Integral Logistics Management — Operations Management and Supply Chain Management Within and Across Companies

Course 1 – Logistics, Operations, and Supply Chain Management

Intended learning outcomes: Describe basic definitions, issues, and challenges. Identify business partners and business objects. Explain strategies in the entrepreneurial context. Disclose how performance is measured.



Logistics, operations, and supply chain management deal with the management of systems that determine the performance of an enterprise or among companies as well as with the corresponding planning & control of daily business operations. These tasks are still managed by human beings who, through intuition and based on experience, find creative solutions. People have unique strategic and operational management abilities, in that they can fill in the blanks accurately and react flexibly to specific situations. However, if processes become more complex, frequent, and rapid, intuition alone does not suffice. Prior experience can also be misleading. In large companies and in transcorporate supply chains, moreover, there are many people involved in the processes, both simultaneously and in sequence. They differ in their experience, knowledge, and intuition. Therefore, logistics, operations, and supply chain management stand in the field of tension of the various stakeholders and contra­dictory objectives of the company or supply chain.

It is here that the scientific approach of Integral Logistics Management comes into play. After defining basic concepts, issues, and challenges (Section 1.1) and the related business ob­jects (Section 1.2), we examine this field of tension in Section 1.3, paying attention to the various aspects of flexibility, as they represent potentials for future benefits. To measure performance, enterprises or supply chains must select appropri­ate performance indicators (Section 1.4) that relate to the business objects and objectives. These measures allow firms to evaluate the degree to which objectives are reached and to analyze related causes.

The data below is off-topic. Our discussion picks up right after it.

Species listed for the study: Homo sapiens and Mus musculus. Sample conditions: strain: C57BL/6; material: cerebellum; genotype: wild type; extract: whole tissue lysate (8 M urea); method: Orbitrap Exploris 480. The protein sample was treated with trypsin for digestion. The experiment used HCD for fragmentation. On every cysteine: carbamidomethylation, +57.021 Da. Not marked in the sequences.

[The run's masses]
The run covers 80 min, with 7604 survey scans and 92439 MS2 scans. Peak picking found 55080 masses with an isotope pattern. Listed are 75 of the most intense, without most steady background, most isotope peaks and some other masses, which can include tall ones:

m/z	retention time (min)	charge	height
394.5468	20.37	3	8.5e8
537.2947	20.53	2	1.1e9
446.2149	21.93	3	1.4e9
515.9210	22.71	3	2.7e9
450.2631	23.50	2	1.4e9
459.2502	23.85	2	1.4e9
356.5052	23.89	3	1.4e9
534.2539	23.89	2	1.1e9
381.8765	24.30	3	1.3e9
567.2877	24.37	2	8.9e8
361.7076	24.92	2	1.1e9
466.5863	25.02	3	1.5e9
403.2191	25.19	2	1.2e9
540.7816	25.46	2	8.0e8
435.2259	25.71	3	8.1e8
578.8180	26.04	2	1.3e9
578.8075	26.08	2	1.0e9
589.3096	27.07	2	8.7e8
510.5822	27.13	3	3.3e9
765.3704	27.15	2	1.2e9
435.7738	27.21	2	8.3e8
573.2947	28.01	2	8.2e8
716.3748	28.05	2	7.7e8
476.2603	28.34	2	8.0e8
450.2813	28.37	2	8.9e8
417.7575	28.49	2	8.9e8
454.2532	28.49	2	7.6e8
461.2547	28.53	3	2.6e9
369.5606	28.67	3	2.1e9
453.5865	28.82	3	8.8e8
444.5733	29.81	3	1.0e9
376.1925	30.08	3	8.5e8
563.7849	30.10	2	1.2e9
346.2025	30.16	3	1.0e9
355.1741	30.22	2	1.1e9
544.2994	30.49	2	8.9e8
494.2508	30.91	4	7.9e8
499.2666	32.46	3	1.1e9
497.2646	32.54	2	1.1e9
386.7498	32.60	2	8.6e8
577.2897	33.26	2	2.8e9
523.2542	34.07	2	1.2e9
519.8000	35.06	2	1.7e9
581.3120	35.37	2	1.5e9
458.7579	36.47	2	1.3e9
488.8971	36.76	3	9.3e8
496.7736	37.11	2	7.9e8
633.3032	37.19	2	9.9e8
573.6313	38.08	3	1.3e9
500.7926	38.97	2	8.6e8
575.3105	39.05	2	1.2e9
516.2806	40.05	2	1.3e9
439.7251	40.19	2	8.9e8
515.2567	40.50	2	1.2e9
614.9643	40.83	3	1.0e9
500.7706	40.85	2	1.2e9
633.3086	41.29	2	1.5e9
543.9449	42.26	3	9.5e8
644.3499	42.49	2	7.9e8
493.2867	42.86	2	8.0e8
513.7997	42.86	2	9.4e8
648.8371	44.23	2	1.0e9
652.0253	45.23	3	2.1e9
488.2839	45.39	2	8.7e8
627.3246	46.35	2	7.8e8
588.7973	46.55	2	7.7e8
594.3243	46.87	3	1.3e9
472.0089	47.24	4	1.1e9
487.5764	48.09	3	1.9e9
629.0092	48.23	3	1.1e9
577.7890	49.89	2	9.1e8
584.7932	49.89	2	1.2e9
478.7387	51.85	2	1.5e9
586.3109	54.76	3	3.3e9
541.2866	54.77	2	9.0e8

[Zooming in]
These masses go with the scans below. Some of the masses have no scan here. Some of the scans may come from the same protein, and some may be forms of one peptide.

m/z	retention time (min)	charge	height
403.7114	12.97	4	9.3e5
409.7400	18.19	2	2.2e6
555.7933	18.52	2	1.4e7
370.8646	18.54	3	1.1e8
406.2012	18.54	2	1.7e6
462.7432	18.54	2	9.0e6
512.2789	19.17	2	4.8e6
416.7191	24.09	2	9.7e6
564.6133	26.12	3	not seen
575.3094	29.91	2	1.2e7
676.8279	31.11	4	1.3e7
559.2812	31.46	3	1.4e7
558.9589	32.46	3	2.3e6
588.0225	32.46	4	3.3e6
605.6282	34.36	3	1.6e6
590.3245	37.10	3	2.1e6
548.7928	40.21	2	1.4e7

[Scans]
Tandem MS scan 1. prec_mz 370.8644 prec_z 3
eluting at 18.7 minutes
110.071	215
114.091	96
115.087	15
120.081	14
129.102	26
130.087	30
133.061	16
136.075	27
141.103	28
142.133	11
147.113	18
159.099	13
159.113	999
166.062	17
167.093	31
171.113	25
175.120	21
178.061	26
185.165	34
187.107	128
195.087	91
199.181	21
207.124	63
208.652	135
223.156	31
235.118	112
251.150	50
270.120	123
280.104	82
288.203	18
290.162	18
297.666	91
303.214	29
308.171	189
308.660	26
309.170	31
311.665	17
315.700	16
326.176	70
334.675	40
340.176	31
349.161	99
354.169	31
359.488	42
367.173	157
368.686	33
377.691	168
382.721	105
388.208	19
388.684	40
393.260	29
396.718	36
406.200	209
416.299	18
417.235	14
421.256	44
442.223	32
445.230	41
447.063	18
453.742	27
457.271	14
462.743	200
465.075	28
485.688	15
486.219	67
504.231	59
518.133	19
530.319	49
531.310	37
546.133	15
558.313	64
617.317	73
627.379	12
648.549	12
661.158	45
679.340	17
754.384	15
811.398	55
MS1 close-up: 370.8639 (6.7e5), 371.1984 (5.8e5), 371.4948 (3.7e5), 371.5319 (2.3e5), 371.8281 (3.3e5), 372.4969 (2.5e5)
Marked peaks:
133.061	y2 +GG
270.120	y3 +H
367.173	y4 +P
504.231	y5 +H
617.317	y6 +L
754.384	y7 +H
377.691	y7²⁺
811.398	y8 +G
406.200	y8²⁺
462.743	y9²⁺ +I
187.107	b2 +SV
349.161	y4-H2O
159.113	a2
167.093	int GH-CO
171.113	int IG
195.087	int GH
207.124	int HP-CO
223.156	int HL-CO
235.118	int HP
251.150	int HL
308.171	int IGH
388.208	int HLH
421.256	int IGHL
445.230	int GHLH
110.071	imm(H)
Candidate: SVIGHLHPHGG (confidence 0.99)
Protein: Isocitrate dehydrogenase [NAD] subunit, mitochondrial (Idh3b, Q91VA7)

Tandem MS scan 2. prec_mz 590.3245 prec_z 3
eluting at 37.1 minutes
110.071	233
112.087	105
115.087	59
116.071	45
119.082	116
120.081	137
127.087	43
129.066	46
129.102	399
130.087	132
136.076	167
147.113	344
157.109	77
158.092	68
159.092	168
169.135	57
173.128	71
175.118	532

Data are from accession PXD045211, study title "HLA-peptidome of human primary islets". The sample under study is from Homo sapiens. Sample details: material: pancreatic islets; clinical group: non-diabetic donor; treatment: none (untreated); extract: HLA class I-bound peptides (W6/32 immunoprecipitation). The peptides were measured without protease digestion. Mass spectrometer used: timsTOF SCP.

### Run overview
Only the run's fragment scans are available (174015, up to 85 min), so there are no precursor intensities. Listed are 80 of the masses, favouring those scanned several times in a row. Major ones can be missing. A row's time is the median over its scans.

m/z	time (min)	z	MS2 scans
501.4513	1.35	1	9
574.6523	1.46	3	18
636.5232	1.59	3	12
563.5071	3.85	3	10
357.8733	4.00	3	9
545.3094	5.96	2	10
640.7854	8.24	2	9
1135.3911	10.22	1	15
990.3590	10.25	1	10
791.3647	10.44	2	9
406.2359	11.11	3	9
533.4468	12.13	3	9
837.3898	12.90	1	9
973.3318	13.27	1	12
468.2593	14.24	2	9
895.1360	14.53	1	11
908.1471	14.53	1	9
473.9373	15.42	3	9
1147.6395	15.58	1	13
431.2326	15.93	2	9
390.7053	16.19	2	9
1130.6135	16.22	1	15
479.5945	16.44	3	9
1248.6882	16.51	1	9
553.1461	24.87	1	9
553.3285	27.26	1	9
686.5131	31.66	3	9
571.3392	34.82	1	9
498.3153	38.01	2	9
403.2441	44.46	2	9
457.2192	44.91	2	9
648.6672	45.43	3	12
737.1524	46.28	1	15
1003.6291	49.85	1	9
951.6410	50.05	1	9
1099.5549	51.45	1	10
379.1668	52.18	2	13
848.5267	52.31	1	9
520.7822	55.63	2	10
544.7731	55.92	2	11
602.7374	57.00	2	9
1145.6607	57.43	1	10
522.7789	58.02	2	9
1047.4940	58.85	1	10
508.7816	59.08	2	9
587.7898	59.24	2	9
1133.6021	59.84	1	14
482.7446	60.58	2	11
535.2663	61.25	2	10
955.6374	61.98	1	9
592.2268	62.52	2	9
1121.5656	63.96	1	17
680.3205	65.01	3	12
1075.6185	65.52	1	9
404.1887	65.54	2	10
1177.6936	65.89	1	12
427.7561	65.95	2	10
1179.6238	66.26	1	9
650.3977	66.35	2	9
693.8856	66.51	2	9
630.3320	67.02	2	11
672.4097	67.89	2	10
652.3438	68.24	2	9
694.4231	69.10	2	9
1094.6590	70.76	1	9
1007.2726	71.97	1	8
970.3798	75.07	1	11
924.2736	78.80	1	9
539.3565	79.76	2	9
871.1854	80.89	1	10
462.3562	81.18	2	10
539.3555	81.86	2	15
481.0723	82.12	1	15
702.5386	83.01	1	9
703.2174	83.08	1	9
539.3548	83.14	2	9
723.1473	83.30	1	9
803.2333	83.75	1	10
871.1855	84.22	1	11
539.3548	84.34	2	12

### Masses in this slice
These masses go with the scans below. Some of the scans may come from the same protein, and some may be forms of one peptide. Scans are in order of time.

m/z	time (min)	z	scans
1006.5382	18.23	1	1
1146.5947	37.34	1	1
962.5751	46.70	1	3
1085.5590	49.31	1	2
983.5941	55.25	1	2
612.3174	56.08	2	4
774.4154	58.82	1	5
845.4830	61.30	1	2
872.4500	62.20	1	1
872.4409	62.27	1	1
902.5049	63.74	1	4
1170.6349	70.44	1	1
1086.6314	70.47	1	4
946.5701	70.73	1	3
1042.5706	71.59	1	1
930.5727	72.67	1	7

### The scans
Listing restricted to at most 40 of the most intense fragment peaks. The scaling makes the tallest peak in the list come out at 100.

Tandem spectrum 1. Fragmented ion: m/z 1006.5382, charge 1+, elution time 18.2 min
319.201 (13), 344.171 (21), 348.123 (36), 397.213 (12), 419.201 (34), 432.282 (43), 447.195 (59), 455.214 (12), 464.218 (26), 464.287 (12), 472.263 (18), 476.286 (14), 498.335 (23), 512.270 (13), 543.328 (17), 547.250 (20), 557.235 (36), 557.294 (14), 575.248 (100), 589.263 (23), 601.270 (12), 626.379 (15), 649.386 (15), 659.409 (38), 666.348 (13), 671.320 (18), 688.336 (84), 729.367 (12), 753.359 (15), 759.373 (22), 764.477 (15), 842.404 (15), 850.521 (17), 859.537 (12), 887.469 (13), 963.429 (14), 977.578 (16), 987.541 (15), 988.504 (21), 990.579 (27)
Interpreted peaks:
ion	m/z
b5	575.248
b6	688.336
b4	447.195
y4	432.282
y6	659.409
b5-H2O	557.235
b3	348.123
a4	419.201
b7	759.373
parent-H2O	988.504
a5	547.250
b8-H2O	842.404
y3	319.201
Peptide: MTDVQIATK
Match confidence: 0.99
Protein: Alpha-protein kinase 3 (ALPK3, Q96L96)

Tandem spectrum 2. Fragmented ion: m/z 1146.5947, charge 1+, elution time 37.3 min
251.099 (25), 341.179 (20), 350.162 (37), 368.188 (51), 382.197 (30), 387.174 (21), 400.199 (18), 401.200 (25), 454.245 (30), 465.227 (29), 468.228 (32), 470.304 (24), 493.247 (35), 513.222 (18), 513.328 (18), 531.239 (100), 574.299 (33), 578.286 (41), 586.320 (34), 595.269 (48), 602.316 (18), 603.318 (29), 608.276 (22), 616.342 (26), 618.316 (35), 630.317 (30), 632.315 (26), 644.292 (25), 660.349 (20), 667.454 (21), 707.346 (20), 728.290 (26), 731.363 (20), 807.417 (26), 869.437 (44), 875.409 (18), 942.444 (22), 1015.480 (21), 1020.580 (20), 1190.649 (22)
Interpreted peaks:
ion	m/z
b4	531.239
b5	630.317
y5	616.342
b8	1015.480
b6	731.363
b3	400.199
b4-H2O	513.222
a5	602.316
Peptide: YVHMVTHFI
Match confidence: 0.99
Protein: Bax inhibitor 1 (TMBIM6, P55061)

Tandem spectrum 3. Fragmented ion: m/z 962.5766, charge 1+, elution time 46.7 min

Course 1: Sections and their intended learning outcomes

  • Course 1 – Logistics, Operations, and Supply Chain Management

    Intended learning outcomes: Describe basic definitions, issues, and challenges. Identify business partners and business objects. Explain strategies in the entrepreneurial context. Disclose how performance is measured.

  • 1.1 Basic Definitions, Issues, and Challenges

    Intended learning outcomes: Produce an overview on terms of the working environment and of business life. Explain service orientation in the classical industry, product orientation in the service industry, and the industrial product-service system. Disclose the product life cycle, the synchronization of supply and demand, and the role of inventories. Produce an overview on supply chain management, the role of planning and control as well as the SCOR model.

  • 1.2 Business Objects

    Intended learning outcomes: Present business-partner, and order-related business objects in detail. Explain product-related, process-related, and resource-related business objects. Produce an overview on rough-cut business objects.

  • 1.3 Strategies in the Entrepreneurial Context

    Intended learning outcomes: Differentiate between various entrepreneurial objectives in a company and in a supply chain. Explain resolving conflicting entrepreneurial objectives. Describe the customer order penetration point (OPP) and the coordination with product and process design. Produce an overview on the target area flexibility: investments in enabling organizations, processes, basic technologies, and technologies toward personalized production.

  • 1.4 Performance Indicators and Performance Measurement

    Intended learning outcomes: Present the basics of the measurement, meaning, and practical applicability of logistics performance indicators. Describe performance indicators in the target areas of quality, costs, delivery, and flexibility. Produce an overview on performance indicators of the primary entrepreneurial objective.

  • 1.5 Summary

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  • 1.6 Keywords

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  • 1.7 Scenarios and Exercises

    Intended learning outcomes: Describe improvements in meeting entrepreneurial objectives. Differentiate between entrepreneurial objectives and the ROI. Assessing the Economic Value Added (EVA) of Supply Chain Initiatives. Derive rough-cut business objects from detailed business objects.